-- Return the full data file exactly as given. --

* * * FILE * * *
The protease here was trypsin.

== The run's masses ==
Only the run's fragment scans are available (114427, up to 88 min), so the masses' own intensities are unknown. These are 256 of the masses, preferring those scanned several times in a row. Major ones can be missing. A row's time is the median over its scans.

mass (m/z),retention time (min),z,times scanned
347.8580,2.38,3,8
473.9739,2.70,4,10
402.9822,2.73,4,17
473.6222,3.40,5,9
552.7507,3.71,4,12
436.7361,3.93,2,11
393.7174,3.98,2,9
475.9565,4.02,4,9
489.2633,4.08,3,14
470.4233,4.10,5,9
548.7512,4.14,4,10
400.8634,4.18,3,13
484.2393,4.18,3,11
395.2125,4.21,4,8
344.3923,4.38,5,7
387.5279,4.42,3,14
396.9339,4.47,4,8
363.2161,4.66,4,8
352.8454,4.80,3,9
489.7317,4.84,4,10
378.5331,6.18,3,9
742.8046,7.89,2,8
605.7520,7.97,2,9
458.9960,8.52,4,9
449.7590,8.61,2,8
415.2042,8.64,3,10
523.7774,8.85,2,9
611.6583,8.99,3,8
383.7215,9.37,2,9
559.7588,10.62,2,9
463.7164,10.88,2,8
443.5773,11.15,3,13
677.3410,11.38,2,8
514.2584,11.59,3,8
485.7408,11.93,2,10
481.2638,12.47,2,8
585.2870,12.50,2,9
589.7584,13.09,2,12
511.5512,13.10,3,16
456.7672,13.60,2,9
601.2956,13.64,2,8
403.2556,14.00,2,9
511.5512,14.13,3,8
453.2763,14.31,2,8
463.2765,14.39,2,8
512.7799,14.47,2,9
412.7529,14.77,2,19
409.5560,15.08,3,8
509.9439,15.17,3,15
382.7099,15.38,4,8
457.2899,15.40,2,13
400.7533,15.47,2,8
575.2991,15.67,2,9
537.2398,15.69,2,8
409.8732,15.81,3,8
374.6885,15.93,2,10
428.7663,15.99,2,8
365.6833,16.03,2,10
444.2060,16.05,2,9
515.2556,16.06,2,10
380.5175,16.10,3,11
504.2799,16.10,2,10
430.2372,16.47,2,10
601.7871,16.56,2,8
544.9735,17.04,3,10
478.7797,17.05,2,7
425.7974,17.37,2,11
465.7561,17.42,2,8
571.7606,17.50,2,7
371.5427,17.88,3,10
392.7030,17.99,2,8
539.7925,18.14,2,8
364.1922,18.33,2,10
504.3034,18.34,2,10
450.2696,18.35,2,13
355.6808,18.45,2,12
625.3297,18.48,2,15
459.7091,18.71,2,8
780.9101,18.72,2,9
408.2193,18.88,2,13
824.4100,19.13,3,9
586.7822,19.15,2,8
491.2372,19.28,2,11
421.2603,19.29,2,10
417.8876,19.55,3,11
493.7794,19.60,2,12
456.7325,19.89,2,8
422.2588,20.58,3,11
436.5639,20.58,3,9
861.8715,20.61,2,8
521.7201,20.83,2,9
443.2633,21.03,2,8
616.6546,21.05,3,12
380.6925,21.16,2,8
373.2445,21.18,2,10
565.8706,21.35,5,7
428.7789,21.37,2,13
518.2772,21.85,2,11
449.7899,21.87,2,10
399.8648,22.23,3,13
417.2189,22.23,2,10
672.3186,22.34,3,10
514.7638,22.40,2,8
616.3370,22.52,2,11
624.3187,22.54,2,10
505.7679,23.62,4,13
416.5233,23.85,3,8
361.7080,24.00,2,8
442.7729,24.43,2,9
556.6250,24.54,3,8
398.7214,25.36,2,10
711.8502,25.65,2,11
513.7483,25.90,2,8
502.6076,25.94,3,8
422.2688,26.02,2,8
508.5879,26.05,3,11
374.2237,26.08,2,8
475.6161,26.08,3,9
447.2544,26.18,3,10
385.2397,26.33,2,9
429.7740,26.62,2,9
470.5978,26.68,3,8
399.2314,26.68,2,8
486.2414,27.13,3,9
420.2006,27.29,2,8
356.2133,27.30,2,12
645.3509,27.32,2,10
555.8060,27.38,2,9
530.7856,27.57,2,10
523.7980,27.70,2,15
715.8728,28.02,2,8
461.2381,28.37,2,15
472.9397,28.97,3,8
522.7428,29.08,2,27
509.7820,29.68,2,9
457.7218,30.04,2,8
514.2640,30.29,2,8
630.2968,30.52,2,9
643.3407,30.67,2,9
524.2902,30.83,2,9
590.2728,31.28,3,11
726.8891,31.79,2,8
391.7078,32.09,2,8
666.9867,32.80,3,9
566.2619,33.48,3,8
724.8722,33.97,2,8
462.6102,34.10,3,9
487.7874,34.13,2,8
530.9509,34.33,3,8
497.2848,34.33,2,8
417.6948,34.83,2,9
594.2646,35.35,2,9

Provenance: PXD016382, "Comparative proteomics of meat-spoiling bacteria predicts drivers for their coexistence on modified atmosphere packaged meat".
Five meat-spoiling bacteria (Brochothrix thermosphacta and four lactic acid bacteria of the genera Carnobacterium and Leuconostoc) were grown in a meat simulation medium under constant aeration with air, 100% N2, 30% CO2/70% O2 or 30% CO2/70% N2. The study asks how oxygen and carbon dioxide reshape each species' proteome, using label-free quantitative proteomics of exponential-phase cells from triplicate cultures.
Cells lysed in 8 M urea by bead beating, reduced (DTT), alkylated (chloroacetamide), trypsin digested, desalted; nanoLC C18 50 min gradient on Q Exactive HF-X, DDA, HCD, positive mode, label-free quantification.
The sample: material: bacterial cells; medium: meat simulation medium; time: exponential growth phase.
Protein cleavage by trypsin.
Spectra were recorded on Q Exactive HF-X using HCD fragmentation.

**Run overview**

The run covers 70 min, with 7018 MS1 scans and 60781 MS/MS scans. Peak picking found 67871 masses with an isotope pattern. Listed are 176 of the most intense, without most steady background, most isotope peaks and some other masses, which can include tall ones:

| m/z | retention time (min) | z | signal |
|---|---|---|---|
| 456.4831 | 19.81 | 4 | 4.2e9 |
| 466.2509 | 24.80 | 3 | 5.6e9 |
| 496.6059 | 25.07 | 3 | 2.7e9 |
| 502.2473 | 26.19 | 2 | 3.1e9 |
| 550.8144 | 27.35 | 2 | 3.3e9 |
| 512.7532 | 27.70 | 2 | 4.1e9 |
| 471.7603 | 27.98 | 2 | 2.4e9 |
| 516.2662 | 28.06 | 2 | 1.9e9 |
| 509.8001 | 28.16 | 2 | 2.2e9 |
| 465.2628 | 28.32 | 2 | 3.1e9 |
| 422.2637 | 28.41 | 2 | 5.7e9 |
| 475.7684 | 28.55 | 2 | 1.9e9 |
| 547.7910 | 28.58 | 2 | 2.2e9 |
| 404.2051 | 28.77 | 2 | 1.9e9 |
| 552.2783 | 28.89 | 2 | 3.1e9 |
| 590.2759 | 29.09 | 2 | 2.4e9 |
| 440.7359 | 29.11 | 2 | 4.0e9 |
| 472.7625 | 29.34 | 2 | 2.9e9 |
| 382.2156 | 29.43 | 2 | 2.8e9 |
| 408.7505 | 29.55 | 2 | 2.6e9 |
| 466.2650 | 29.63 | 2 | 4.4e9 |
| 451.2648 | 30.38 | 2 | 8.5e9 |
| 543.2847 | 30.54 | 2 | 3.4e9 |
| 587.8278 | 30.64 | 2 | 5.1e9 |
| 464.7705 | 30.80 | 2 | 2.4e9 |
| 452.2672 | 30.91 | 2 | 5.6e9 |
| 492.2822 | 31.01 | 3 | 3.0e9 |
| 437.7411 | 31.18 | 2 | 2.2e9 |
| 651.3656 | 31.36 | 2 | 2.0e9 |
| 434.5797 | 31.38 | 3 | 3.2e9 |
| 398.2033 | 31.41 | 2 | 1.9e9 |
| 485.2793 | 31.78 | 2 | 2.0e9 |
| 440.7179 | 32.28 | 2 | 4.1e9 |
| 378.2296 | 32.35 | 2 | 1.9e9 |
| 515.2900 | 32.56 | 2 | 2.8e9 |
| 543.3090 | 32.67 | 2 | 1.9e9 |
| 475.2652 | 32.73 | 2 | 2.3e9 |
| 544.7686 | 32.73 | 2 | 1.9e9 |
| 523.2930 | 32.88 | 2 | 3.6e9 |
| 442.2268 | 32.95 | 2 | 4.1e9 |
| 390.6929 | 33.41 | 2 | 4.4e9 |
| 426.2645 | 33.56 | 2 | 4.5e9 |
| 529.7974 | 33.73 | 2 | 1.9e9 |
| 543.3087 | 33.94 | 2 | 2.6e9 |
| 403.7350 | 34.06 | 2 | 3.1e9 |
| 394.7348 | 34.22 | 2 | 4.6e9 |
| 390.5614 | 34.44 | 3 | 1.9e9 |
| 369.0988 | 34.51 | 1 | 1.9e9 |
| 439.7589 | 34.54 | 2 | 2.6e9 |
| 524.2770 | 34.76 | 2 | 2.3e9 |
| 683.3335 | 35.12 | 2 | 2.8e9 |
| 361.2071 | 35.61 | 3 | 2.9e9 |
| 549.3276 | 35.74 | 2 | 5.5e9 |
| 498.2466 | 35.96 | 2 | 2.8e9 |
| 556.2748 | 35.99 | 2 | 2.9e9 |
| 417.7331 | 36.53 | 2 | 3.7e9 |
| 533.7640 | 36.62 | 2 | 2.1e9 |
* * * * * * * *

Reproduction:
The protease here was trypsin.

== The run's masses ==
Only the run's fragment scans are available (114427, up to 88 min), so the masses' own intensities are unknown. These are 256 of the masses, preferring those scanned several times in a row. Major ones can be missing. A row's time is the median over its scans.

mass (m/z),retention time (min),z,times scanned
347.8580,2.38,3,8
473.9739,2.70,4,10
402.9822,2.73,4,17
473.6222,3.40,5,9
552.7507,3.71,4,12
436.7361,3.93,2,11
393.7174,3.98,2,9
475.9565,4.02,4,9
489.2633,4.08,3,14
470.4233,4.10,5,9
548.7512,4.14,4,10
400.8634,4.18,3,13
484.2393,4.18,3,11
395.2125,4.21,4,8
344.3923,4.38,5,7
387.5279,4.42,3,14
396.9339,4.47,4,8
363.2161,4.66,4,8
352.8454,4.80,3,9
489.7317,4.84,4,10
378.5331,6.18,3,9
742.8046,7.89,2,8
605.7520,7.97,2,9
458.9960,8.52,4,9
449.7590,8.61,2,8
415.2042,8.64,3,10
523.7774,8.85,2,9
611.6583,8.99,3,8
383.7215,9.37,2,9
559.7588,10.62,2,9
463.7164,10.88,2,8
443.5773,11.15,3,13
677.3410,11.38,2,8
514.2584,11.59,3,8
485.7408,11.93,2,10
481.2638,12.47,2,8
585.2870,12.50,2,9
589.7584,13.09,2,12
511.5512,13.10,3,16
456.7672,13.60,2,9
601.2956,13.64,2,8
403.2556,14.00,2,9
511.5512,14.13,3,8
453.2763,14.31,2,8
463.2765,14.39,2,8
512.7799,14.47,2,9
412.7529,14.77,2,19
409.5560,15.08,3,8
509.9439,15.17,3,15
382.7099,15.38,4,8
457.2899,15.40,2,13
400.7533,15.47,2,8
575.2991,15.67,2,9
537.2398,15.69,2,8
409.8732,15.81,3,8
374.6885,15.93,2,10
428.7663,15.99,2,8
365.6833,16.03,2,10
444.2060,16.05,2,9
515.2556,16.06,2,10
380.5175,16.10,3,11
504.2799,16.10,2,10
430.2372,16.47,2,10
601.7871,16.56,2,8
544.9735,17.04,3,10
478.7797,17.05,2,7
425.7974,17.37,2,11
465.7561,17.42,2,8
571.7606,17.50,2,7
371.5427,17.88,3,10
392.7030,17.99,2,8
539.7925,18.14,2,8
364.1922,18.33,2,10
504.3034,18.34,2,10
450.2696,18.35,2,13
355.6808,18.45,2,12
625.3297,18.48,2,15
459.7091,18.71,2,8
780.9101,18.72,2,9
408.2193,18.88,2,13
824.4100,19.13,3,9
586.7822,19.15,2,8
491.2372,19.28,2,11
421.2603,19.29,2,10
417.8876,19.55,3,11
493.7794,19.60,2,12
456.7325,19.89,2,8
422.2588,20.58,3,11
436.5639,20.58,3,9
861.8715,20.61,2,8
521.7201,20.83,2,9
443.2633,21.03,2,8
616.6546,21.05,3,12
380.6925,21.16,2,8
373.2445,21.18,2,10
565.8706,21.35,5,7
428.7789,21.37,2,13
518.2772,21.85,2,11
449.7899,21.87,2,10
399.8648,22.23,3,13
417.2189,22.23,2,10
672.3186,22.34,3,10
514.7638,22.40,2,8
616.3370,22.52,2,11
624.3187,22.54,2,10
505.7679,23.62,4,13
416.5233,23.85,3,8
361.7080,24.00,2,8
442.7729,24.43,2,9
556.6250,24.54,3,8
398.7214,25.36,2,10
711.8502,25.65,2,11
513.7483,25.90,2,8
502.6076,25.94,3,8
422.2688,26.02,2,8
508.5879,26.05,3,11
374.2237,26.08,2,8
475.6161,26.08,3,9
447.2544,26.18,3,10
385.2397,26.33,2,9
429.7740,26.62,2,9
470.5978,26.68,3,8
399.2314,26.68,2,8
486.2414,27.13,3,9
420.2006,27.29,2,8
356.2133,27.30,2,12
645.3509,27.32,2,10
555.8060,27.38,2,9
530.7856,27.57,2,10
523.7980,27.70,2,15
715.8728,28.02,2,8
461.2381,28.37,2,15
472.9397,28.97,3,8
522.7428,29.08,2,27
509.7820,29.68,2,9
457.7218,30.04,2,8
514.2640,30.29,2,8
630.2968,30.52,2,9
643.3407,30.67,2,9
524.2902,30.83,2,9
590.2728,31.28,3,11
726.8891,31.79,2,8
391.7078,32.09,2,8
666.9867,32.80,3,9
566.2619,33.48,3,8
724.8722,33.97,2,8
462.6102,34.10,3,9
487.7874,34.13,2,8
530.9509,34.33,3,8
497.2848,34.33,2,8
417.6948,34.83,2,9
594.2646,35.35,2,9

Provenance: PXD016382, "Comparative proteomics of meat-spoiling bacteria predicts drivers for their coexistence on modified atmosphere packaged meat".
Five meat-spoiling bacteria (Brochothrix thermosphacta and four lactic acid bacteria of the genera Carnobacterium and Leuconostoc) were grown in a meat simulation medium under constant aeration with air, 100% N2, 30% CO2/70% O2 or 30% CO2/70% N2. The study asks how oxygen and carbon dioxide reshape each species' proteome, using label-free quantitative proteomics of exponential-phase cells from triplicate cultures.
Cells lysed in 8 M urea by bead beating, reduced (DTT), alkylated (chloroacetamide), trypsin digested, desalted; nanoLC C18 50 min gradient on Q Exactive HF-X, DDA, HCD, positive mode, label-free quantification.
The sample: material: bacterial cells; medium: meat simulation medium; time: exponential growth phase.
Protein cleavage by trypsin.
Spectra were recorded on Q Exactive HF-X using HCD fragmentation.

**Run overview**

The run covers 70 min, with 7018 MS1 scans and 60781 MS/MS scans. Peak picking found 67871 masses with an isotope pattern. Listed are 176 of the most intense, without most steady background, most isotope peaks and some other masses, which can include tall ones:

| m/z | retention time (min) | z | signal |
|---|---|---|---|
| 456.4831 | 19.81 | 4 | 4.2e9 |
| 466.2509 | 24.80 | 3 | 5.6e9 |
| 496.6059 | 25.07 | 3 | 2.7e9 |
| 502.2473 | 26.19 | 2 | 3.1e9 |
| 550.8144 | 27.35 | 2 | 3.3e9 |
| 512.7532 | 27.70 | 2 | 4.1e9 |
| 471.7603 | 27.98 | 2 | 2.4e9 |
| 516.2662 | 28.06 | 2 | 1.9e9 |
| 509.8001 | 28.16 | 2 | 2.2e9 |
| 465.2628 | 28.32 | 2 | 3.1e9 |
| 422.2637 | 28.41 | 2 | 5.7e9 |
| 475.7684 | 28.55 | 2 | 1.9e9 |
| 547.7910 | 28.58 | 2 | 2.2e9 |
| 404.2051 | 28.77 | 2 | 1.9e9 |
| 552.2783 | 28.89 | 2 | 3.1e9 |
| 590.2759 | 29.09 | 2 | 2.4e9 |
| 440.7359 | 29.11 | 2 | 4.0e9 |
| 472.7625 | 29.34 | 2 | 2.9e9 |
| 382.2156 | 29.43 | 2 | 2.8e9 |
| 408.7505 | 29.55 | 2 | 2.6e9 |
| 466.2650 | 29.63 | 2 | 4.4e9 |
| 451.2648 | 30.38 | 2 | 8.5e9 |
| 543.2847 | 30.54 | 2 | 3.4e9 |
| 587.8278 | 30.64 | 2 | 5.1e9 |
| 464.7705 | 30.80 | 2 | 2.4e9 |
| 452.2672 | 30.91 | 2 | 5.6e9 |
| 492.2822 | 31.01 | 3 | 3.0e9 |
| 437.7411 | 31.18 | 2 | 2.2e9 |
| 651.3656 | 31.36 | 2 | 2.0e9 |
| 434.5797 | 31.38 | 3 | 3.2e9 |
| 398.2033 | 31.41 | 2 | 1.9e9 |
| 485.2793 | 31.78 | 2 | 2.0e9 |
| 440.7179 | 32.28 | 2 | 4.1e9 |
| 378.2296 | 32.35 | 2 | 1.9e9 |
| 515.2900 | 32.56 | 2 | 2.8e9 |
| 543.3090 | 32.67 | 2 | 1.9e9 |
| 475.2652 | 32.73 | 2 | 2.3e9 |
| 544.7686 | 32.73 | 2 | 1.9e9 |
| 523.2930 | 32.88 | 2 | 3.6e9 |
| 442.2268 | 32.95 | 2 | 4.1e9 |
| 390.6929 | 33.41 | 2 | 4.4e9 |
| 426.2645 | 33.56 | 2 | 4.5e9 |
| 529.7974 | 33.73 | 2 | 1.9e9 |
| 543.3087 | 33.94 | 2 | 2.6e9 |
| 403.7350 | 34.06 | 2 | 3.1e9 |
| 394.7348 | 34.22 | 2 | 4.6e9 |
| 390.5614 | 34.44 | 3 | 1.9e9 |
| 369.0988 | 34.51 | 1 | 1.9e9 |
| 439.7589 | 34.54 | 2 | 2.6e9 |
| 524.2770 | 34.76 | 2 | 2.3e9 |
| 683.3335 | 35.12 | 2 | 2.8e9 |
| 361.2071 | 35.61 | 3 | 2.9e9 |
| 549.3276 | 35.74 | 2 | 5.5e9 |
| 498.2466 | 35.96 | 2 | 2.8e9 |
| 556.2748 | 35.99 | 2 | 2.9e9 |
| 417.7331 | 36.53 | 2 | 3.7e9 |
| 533.7640 | 36.62 | 2 | 2.1e9 |